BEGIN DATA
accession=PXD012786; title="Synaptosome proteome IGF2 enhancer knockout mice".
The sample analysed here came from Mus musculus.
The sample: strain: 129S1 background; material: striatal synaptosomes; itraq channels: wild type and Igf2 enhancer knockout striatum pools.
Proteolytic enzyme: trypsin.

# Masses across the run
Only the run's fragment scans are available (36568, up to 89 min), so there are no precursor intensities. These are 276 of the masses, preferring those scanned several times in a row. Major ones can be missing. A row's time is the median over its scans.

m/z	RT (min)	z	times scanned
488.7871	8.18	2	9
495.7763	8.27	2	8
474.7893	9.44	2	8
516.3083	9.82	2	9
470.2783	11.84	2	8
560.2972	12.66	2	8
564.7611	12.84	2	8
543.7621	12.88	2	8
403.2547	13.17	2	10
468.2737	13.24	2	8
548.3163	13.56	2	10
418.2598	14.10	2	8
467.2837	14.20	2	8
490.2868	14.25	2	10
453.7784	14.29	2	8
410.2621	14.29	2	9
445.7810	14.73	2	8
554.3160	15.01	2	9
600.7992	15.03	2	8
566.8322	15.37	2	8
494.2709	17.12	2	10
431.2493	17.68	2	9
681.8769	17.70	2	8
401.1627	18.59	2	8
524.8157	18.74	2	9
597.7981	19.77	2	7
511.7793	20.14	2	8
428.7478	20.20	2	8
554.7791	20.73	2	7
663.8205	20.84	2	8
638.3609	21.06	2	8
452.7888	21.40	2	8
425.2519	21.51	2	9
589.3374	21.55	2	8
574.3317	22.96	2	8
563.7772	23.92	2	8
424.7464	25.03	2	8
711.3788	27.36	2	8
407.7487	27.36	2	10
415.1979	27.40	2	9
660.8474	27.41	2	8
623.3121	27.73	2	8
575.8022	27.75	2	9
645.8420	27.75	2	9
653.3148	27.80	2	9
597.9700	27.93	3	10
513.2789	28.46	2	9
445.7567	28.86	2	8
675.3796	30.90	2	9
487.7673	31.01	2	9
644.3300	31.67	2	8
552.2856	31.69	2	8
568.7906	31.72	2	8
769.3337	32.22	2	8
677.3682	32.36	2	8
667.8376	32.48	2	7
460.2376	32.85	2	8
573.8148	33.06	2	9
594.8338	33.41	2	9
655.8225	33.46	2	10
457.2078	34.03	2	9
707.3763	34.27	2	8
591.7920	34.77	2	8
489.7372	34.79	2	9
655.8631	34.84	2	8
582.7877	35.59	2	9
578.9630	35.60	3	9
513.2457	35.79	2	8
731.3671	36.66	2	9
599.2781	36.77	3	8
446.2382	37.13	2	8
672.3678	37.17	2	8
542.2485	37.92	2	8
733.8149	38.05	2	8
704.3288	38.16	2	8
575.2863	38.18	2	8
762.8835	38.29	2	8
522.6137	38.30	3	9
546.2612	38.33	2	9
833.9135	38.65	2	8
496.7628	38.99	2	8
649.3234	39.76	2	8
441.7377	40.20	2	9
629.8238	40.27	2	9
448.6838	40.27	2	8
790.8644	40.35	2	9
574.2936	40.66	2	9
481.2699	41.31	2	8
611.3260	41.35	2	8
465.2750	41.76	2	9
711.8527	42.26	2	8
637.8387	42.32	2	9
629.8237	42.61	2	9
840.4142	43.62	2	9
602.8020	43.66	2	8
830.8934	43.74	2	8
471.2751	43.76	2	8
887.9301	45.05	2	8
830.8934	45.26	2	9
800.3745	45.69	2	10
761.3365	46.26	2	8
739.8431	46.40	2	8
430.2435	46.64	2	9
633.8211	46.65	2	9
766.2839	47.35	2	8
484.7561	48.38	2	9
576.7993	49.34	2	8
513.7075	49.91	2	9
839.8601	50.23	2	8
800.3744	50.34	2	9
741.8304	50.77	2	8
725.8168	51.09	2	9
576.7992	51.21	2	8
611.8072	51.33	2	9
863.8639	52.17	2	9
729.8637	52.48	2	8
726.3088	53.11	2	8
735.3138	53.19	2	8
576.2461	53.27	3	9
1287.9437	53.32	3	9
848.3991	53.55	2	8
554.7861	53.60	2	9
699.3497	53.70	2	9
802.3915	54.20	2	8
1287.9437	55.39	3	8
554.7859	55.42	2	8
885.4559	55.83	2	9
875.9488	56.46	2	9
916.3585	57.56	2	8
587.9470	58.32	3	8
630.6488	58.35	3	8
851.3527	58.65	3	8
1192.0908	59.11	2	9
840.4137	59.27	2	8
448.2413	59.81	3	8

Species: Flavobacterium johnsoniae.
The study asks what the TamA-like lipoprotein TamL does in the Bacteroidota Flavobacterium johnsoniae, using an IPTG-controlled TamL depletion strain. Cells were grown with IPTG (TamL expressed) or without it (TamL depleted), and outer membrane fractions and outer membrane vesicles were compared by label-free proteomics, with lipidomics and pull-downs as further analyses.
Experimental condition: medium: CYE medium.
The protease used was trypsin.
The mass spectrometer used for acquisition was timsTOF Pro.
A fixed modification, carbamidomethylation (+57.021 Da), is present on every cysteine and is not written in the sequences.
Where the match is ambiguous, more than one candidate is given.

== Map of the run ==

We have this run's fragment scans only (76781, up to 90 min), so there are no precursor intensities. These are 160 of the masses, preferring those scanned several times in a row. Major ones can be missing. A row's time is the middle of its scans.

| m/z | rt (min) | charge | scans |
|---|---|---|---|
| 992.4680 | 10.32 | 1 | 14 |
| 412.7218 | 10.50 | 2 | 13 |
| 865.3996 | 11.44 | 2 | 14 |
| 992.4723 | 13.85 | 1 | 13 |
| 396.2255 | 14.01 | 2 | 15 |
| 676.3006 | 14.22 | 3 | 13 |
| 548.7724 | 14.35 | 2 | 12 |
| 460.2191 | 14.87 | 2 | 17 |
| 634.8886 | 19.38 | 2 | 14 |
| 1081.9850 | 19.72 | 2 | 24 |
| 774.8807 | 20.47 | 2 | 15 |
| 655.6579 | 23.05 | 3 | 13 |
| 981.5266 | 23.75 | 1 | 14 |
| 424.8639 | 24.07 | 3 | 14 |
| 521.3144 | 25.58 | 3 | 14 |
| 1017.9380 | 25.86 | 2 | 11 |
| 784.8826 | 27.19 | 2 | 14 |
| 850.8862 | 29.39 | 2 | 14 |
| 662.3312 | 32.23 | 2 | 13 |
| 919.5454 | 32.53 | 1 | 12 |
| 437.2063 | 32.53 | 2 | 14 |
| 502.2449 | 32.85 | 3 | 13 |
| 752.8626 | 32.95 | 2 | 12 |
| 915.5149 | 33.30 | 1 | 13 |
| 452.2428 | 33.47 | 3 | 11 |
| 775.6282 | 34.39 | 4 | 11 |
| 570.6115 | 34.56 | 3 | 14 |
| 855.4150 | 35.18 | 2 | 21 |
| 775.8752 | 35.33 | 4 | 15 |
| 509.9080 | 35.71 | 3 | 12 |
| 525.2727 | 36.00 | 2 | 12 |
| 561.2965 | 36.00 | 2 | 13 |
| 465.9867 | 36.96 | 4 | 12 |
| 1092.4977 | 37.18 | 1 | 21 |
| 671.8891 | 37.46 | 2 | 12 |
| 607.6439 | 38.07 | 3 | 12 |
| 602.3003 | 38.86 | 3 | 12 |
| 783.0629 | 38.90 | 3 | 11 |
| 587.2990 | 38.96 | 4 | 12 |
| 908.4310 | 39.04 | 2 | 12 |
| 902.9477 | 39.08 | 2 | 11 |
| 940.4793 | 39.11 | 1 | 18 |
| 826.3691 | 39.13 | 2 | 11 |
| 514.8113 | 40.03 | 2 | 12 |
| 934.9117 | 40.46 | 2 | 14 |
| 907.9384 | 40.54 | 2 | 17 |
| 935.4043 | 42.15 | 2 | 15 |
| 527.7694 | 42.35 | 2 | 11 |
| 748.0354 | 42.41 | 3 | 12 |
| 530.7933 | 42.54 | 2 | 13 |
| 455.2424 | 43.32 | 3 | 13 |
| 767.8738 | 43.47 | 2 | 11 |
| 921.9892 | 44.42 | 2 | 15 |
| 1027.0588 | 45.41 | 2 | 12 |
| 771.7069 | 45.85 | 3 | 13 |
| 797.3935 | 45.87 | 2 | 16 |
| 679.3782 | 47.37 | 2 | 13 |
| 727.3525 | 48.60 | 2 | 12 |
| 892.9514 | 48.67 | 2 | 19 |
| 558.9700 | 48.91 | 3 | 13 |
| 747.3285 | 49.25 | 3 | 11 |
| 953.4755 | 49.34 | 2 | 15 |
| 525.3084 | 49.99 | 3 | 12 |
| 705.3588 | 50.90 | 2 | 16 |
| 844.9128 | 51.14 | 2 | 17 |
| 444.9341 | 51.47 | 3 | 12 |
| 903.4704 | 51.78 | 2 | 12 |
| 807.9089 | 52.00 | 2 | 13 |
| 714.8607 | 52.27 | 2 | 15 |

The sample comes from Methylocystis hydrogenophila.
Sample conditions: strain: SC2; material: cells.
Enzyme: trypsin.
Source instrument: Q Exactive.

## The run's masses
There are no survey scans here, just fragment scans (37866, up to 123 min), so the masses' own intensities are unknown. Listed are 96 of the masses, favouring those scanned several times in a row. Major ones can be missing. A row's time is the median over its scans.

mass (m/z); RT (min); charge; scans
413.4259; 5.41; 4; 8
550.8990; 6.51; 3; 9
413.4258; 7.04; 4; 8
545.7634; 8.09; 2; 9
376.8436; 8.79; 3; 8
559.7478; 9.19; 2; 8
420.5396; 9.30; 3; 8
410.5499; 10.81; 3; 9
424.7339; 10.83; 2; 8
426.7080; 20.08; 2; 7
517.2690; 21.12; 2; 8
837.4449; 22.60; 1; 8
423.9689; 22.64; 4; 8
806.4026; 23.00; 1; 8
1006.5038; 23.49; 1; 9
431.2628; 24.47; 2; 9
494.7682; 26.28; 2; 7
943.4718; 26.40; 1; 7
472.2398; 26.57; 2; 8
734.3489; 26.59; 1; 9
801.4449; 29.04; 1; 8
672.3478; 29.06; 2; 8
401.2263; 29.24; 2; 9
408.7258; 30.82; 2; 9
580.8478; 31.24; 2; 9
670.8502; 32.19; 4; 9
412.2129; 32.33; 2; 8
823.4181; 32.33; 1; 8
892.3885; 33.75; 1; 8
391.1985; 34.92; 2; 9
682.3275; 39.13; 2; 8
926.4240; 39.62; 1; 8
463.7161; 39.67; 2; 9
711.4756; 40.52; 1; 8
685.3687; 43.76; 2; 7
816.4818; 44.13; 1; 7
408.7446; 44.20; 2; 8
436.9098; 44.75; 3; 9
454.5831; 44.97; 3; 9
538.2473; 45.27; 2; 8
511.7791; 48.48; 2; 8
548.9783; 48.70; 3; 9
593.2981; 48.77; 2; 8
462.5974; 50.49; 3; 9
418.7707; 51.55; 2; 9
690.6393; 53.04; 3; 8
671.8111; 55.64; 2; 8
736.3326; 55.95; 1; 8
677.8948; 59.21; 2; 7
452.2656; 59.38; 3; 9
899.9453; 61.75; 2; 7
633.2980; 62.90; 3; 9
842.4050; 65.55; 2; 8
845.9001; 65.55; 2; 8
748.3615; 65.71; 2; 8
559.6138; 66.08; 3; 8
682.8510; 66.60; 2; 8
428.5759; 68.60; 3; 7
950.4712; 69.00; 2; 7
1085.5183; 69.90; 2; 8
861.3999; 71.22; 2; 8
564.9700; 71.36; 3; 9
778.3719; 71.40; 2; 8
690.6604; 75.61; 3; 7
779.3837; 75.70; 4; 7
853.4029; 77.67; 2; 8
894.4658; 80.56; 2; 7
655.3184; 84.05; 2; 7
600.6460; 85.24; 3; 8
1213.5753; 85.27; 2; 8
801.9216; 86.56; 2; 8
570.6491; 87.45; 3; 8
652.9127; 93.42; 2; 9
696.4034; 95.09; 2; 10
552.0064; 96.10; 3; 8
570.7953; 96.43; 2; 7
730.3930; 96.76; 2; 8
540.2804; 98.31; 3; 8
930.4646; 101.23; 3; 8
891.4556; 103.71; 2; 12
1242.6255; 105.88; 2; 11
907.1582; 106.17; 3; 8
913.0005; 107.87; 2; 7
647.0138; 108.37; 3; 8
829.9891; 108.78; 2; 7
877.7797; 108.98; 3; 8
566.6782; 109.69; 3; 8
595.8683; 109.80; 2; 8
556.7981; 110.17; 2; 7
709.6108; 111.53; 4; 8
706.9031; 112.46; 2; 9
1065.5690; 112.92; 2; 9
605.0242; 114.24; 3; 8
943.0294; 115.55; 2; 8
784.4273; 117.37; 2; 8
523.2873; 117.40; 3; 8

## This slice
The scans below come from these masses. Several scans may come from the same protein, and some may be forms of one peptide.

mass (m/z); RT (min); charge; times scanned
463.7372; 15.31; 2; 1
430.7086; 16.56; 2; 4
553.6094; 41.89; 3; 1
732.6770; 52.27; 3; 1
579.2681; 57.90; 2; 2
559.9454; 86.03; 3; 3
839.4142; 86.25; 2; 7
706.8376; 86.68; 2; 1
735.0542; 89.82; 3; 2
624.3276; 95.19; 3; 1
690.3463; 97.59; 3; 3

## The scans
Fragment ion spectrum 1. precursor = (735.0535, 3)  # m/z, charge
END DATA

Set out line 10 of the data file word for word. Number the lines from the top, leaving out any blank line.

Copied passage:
474.7893	9.44	2	8